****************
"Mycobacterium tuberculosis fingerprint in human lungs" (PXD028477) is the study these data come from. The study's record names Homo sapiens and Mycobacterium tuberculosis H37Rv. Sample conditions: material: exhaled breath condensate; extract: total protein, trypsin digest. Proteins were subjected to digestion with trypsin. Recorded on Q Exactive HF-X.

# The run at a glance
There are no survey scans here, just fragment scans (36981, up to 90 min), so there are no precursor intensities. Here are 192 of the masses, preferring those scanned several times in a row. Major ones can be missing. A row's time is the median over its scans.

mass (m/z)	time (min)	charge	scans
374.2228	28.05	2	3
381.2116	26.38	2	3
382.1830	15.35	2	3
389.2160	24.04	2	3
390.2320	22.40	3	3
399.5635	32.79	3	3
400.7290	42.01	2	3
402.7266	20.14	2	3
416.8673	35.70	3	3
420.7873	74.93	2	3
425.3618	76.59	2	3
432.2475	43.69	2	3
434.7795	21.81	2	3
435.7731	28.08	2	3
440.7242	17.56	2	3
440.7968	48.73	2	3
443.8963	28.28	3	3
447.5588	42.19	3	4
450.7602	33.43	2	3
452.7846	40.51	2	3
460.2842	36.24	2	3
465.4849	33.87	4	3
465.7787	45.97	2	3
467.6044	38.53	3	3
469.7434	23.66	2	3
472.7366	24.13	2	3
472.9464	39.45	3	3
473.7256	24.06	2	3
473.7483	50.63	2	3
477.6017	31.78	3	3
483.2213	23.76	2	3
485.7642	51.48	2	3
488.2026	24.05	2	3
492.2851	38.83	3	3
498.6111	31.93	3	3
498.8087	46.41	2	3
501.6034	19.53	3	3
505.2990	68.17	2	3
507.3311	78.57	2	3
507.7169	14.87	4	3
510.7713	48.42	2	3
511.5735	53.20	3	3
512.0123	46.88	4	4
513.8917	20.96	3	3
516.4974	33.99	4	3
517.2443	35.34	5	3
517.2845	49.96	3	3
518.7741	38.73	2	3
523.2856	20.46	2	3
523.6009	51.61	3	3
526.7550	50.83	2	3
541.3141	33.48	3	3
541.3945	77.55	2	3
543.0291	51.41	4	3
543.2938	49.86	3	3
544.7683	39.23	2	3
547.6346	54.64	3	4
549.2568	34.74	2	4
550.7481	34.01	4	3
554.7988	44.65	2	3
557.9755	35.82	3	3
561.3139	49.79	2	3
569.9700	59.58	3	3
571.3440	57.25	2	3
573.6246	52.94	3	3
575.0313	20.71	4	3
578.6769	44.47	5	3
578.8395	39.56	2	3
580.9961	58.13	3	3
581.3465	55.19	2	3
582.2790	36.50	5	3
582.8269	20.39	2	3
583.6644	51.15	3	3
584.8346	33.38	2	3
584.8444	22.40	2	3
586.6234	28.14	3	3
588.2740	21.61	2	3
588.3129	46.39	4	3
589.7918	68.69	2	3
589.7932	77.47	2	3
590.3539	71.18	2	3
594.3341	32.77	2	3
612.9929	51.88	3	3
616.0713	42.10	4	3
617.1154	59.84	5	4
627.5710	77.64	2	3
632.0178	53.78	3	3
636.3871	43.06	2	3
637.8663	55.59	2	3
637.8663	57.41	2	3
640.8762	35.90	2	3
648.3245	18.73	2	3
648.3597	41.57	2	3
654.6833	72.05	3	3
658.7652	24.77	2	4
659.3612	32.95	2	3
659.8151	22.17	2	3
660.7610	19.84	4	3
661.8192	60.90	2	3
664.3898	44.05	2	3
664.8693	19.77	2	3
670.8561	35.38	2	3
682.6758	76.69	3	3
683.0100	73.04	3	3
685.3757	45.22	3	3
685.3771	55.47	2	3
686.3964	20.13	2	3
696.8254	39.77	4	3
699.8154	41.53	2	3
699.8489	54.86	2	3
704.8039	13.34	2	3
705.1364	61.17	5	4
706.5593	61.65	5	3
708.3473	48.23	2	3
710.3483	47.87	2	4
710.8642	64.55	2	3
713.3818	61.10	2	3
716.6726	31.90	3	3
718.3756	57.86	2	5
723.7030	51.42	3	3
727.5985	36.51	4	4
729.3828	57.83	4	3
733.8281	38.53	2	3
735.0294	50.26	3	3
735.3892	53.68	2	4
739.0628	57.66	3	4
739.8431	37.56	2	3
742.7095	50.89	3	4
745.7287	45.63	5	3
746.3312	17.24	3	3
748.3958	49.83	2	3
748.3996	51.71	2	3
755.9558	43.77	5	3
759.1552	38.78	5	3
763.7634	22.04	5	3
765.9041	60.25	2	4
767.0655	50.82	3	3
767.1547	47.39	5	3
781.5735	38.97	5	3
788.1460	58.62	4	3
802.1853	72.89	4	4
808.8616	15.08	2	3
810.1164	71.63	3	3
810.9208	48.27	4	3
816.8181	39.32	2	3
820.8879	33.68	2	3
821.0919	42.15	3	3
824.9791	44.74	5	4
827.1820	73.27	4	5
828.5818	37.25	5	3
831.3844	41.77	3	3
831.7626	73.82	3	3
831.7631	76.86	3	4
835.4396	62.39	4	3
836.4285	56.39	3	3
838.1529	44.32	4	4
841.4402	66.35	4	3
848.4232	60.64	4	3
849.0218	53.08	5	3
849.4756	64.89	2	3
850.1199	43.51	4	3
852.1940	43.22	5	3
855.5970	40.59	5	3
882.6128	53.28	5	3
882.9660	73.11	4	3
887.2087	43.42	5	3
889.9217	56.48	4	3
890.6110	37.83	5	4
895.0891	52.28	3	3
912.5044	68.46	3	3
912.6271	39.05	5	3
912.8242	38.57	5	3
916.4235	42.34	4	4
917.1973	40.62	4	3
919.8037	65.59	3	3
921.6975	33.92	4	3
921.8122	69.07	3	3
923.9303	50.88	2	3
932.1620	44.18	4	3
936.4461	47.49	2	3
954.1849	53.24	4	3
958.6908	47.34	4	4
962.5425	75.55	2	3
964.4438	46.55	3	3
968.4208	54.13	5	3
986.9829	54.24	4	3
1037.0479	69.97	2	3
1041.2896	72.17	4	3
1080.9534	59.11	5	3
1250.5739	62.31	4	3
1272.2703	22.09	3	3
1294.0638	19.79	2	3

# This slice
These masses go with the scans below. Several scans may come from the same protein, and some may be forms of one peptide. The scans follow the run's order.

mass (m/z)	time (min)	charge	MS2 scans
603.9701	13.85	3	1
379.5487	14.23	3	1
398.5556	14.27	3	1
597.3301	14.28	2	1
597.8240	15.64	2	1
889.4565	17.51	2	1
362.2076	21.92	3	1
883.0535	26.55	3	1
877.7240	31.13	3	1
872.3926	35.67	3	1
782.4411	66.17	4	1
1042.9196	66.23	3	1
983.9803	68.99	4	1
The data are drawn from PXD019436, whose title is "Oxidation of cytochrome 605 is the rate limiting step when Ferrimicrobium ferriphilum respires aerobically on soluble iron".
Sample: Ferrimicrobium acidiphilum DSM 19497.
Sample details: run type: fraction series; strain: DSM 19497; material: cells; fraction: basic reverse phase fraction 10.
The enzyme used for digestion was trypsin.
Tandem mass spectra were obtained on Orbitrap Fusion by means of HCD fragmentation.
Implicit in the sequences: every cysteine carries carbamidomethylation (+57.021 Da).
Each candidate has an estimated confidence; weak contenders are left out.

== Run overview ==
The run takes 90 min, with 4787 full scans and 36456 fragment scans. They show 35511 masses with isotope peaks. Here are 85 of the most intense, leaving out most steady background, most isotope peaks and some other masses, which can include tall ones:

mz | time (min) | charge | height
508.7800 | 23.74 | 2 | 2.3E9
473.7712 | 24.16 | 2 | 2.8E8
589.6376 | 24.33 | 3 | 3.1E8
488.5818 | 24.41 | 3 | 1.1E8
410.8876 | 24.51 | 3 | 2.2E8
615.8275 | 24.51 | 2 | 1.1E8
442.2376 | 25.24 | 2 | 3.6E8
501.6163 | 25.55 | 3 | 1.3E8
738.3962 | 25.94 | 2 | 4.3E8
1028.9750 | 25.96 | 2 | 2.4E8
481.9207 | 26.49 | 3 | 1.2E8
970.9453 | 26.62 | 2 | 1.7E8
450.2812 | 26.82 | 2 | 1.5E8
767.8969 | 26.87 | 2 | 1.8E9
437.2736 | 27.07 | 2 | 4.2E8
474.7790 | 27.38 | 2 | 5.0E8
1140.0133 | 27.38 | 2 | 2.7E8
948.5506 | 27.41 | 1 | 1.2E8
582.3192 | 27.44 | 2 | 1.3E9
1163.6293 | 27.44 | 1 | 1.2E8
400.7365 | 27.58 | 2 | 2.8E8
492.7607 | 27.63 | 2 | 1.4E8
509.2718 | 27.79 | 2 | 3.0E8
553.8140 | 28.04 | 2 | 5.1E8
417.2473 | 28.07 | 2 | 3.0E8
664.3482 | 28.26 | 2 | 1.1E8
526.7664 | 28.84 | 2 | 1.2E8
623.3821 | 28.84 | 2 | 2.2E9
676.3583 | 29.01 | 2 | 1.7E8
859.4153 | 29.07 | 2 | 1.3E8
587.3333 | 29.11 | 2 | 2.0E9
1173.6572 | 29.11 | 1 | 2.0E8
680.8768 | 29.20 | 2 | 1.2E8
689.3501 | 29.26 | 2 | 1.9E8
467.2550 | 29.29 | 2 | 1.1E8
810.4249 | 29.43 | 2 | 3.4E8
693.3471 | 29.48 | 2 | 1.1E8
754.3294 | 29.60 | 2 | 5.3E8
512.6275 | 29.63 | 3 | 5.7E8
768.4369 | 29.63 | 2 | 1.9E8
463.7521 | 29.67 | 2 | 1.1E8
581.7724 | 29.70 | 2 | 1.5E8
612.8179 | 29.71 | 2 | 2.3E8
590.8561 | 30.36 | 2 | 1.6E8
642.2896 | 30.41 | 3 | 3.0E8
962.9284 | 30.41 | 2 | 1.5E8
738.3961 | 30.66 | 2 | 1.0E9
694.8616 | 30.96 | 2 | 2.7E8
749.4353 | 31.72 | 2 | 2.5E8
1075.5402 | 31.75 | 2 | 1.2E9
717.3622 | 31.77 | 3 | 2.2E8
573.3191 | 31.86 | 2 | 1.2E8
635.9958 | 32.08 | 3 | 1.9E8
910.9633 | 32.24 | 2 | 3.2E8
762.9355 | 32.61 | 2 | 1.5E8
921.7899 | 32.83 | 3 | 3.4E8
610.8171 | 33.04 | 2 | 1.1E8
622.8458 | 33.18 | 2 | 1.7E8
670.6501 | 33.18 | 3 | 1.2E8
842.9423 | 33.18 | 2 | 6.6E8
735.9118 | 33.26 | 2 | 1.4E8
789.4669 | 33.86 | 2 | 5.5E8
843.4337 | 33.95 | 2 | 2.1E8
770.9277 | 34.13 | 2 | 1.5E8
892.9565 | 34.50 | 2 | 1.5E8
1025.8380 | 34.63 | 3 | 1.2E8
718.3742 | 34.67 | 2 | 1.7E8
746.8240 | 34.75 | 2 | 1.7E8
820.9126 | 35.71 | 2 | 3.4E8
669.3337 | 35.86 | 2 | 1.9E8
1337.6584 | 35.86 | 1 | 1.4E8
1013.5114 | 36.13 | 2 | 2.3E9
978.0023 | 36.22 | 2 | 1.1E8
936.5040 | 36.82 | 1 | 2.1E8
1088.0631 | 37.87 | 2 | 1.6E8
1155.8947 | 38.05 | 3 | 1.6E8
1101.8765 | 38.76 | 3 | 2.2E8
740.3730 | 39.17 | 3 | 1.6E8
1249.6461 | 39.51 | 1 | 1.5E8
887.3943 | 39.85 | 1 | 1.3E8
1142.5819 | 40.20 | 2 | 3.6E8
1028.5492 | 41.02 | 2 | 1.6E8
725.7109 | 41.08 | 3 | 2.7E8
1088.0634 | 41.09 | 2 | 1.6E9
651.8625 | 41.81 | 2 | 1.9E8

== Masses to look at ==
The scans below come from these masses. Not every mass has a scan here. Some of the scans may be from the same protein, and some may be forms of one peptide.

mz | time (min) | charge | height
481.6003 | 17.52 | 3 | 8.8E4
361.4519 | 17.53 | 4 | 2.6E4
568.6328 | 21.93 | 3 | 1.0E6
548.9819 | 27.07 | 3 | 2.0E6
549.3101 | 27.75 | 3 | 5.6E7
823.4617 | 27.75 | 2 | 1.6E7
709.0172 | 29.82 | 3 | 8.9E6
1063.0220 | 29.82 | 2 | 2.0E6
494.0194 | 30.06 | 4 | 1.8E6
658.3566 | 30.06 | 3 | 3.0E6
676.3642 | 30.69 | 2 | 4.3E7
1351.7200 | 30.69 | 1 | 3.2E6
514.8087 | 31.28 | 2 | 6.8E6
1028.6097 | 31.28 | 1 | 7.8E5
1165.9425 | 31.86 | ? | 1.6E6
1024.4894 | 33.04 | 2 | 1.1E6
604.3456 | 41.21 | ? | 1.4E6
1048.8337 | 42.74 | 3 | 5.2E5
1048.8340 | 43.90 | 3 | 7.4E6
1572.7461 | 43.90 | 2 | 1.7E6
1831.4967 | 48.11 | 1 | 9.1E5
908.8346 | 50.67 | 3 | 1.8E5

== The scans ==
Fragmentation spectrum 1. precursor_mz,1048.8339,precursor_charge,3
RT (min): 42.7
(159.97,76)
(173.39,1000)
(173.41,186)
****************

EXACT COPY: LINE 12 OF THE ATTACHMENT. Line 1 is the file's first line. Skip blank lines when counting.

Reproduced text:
402.7266	20.14	2	3